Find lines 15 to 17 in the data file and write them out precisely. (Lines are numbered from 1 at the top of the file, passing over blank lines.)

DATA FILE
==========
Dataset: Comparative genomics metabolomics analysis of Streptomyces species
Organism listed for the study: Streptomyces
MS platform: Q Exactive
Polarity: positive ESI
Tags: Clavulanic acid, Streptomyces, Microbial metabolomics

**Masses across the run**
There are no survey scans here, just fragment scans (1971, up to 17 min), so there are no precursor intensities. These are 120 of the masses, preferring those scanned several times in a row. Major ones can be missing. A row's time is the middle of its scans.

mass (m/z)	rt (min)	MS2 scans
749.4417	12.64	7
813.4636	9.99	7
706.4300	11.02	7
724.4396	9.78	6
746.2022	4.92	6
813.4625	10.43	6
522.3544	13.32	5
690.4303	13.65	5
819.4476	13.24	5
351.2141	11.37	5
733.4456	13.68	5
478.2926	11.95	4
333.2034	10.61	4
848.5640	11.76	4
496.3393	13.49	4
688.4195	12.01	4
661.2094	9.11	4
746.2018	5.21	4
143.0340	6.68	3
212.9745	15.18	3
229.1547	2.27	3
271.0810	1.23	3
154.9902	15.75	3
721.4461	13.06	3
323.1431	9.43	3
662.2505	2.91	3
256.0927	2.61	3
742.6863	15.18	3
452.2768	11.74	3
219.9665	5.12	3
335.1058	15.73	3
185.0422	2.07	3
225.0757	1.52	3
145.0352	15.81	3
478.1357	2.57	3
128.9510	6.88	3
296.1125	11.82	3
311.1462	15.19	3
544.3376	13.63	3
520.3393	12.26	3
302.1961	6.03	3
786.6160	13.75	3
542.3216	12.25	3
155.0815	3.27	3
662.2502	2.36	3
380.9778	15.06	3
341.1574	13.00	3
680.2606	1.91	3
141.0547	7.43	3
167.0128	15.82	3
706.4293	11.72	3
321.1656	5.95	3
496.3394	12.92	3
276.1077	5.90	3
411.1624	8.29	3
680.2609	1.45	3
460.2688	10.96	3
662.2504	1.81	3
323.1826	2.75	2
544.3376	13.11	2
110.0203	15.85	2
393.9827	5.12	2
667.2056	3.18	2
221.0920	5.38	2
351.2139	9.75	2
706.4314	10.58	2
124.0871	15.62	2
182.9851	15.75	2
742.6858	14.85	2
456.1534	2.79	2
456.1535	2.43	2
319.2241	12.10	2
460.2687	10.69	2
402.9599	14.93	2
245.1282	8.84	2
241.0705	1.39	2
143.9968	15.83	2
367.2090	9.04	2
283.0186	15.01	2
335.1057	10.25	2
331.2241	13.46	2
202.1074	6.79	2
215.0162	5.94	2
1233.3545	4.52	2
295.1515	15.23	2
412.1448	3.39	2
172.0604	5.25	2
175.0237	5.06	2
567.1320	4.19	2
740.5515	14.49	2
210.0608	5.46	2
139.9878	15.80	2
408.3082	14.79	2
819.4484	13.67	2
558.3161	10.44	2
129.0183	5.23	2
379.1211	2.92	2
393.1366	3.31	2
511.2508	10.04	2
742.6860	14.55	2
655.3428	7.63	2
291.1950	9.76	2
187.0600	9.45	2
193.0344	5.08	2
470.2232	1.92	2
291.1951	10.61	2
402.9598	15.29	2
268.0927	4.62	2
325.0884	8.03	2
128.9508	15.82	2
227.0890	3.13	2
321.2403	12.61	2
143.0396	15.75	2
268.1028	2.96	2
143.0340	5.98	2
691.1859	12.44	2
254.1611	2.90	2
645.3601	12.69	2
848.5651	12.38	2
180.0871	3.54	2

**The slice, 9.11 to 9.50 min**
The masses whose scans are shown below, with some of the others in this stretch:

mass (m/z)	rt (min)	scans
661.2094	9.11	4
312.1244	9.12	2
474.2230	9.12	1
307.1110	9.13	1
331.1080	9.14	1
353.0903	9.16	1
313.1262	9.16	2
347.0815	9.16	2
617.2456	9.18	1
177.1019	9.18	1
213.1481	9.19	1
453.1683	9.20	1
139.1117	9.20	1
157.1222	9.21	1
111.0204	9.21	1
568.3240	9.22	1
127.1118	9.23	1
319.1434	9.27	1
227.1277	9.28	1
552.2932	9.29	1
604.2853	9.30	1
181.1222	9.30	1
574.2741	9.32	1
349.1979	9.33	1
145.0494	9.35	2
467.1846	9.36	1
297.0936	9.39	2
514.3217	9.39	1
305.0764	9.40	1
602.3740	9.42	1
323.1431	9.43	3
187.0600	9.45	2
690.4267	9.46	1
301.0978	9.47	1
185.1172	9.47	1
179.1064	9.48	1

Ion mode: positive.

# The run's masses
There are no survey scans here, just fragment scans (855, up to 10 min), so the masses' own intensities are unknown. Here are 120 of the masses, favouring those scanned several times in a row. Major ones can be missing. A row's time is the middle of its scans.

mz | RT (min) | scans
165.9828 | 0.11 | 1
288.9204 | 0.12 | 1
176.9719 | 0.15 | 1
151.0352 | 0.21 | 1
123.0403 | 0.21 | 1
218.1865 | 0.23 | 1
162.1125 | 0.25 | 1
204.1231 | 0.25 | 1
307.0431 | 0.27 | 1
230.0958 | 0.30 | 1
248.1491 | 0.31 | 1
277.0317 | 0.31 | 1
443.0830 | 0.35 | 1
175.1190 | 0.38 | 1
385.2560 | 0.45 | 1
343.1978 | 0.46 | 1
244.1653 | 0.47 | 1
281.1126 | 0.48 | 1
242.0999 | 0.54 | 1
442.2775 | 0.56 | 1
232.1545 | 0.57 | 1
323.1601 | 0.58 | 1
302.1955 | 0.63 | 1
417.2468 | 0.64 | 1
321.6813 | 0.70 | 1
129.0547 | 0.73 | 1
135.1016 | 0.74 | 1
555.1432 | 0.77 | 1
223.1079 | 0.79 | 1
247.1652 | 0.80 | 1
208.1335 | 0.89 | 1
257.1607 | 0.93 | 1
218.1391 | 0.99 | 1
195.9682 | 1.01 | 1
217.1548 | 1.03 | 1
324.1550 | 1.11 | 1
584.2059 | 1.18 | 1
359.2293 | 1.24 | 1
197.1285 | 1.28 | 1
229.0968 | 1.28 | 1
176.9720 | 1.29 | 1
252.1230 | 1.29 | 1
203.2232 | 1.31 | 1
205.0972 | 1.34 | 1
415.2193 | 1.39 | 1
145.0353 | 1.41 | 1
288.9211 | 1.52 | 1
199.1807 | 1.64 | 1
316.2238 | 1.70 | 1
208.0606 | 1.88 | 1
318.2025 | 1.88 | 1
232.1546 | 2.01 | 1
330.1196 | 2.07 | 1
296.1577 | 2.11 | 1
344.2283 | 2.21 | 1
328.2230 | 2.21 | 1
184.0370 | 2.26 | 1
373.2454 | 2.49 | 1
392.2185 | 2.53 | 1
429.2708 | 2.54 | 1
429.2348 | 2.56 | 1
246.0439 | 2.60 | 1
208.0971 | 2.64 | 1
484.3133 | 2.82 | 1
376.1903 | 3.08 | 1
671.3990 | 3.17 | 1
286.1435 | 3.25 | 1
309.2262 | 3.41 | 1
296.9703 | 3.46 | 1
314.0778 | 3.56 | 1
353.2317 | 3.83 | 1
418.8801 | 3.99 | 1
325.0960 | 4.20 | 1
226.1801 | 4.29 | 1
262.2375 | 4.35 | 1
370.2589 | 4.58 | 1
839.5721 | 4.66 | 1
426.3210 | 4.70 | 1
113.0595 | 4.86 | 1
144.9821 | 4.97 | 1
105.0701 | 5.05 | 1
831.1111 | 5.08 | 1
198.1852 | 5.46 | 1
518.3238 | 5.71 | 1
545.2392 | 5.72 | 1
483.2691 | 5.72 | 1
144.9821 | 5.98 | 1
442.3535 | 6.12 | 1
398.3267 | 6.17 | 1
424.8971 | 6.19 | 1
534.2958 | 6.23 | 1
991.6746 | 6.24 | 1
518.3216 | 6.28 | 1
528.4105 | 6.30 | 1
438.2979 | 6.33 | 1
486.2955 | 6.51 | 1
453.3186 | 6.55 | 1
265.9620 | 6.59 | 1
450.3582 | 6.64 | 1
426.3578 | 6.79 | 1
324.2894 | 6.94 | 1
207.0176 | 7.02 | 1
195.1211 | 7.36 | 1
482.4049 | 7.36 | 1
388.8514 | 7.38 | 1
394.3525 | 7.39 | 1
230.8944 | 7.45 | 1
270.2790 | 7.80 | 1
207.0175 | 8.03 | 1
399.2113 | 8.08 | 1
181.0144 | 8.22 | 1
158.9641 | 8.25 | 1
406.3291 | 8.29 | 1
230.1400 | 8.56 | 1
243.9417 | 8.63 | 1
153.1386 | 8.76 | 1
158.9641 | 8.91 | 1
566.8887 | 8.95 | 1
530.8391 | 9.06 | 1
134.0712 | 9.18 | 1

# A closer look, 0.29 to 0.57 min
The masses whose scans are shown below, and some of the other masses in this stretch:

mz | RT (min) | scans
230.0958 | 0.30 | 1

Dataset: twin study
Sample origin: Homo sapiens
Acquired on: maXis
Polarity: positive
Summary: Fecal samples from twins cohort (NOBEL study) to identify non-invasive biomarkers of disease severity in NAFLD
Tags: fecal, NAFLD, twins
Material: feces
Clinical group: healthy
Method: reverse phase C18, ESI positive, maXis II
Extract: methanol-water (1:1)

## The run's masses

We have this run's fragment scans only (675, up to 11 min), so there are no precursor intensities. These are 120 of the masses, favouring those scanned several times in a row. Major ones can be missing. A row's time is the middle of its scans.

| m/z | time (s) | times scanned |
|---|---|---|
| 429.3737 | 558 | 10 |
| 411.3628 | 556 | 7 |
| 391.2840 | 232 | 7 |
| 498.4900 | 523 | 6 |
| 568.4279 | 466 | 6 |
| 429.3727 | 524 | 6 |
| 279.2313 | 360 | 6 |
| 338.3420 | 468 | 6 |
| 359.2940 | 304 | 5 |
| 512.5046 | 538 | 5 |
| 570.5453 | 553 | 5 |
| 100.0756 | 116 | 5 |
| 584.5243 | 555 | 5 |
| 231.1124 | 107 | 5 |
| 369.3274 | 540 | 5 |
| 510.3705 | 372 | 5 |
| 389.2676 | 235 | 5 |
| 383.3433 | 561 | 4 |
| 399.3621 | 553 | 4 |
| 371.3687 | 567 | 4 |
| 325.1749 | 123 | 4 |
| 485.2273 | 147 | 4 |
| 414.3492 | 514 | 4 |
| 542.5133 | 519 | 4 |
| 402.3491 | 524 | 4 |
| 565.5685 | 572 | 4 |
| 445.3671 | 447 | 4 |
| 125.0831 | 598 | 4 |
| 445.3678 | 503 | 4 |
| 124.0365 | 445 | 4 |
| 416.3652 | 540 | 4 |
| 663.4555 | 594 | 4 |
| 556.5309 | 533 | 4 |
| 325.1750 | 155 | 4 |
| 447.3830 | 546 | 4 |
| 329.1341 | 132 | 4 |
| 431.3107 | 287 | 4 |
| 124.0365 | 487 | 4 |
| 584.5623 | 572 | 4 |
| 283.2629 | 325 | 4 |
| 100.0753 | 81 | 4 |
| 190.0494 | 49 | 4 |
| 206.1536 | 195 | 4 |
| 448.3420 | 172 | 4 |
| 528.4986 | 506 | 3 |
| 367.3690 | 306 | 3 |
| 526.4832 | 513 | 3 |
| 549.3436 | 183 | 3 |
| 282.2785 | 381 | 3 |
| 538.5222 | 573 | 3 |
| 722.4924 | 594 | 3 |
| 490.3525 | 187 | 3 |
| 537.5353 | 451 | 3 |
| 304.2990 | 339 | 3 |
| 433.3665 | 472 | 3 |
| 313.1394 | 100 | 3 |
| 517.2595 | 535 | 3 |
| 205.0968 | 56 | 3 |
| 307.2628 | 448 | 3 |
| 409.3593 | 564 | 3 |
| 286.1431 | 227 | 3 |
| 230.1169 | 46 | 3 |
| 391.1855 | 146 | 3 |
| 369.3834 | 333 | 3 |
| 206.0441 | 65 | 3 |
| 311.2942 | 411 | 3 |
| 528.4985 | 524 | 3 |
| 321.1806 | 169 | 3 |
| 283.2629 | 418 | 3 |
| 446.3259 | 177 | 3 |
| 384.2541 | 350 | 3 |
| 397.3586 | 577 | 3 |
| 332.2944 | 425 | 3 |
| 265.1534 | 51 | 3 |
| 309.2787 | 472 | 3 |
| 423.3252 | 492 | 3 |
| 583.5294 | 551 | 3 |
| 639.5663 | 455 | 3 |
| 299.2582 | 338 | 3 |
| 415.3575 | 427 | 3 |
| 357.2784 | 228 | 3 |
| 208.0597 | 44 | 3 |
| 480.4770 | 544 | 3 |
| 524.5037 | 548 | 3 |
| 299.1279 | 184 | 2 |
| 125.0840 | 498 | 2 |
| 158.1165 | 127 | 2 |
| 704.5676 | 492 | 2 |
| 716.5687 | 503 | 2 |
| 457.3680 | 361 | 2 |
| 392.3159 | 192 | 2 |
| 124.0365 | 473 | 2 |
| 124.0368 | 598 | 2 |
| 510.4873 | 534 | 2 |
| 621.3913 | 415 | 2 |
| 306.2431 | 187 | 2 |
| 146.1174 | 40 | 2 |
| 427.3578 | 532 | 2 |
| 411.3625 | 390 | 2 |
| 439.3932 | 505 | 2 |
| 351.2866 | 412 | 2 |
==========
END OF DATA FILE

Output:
522.3544	13.32	5
690.4303	13.65	5
819.4476	13.24	5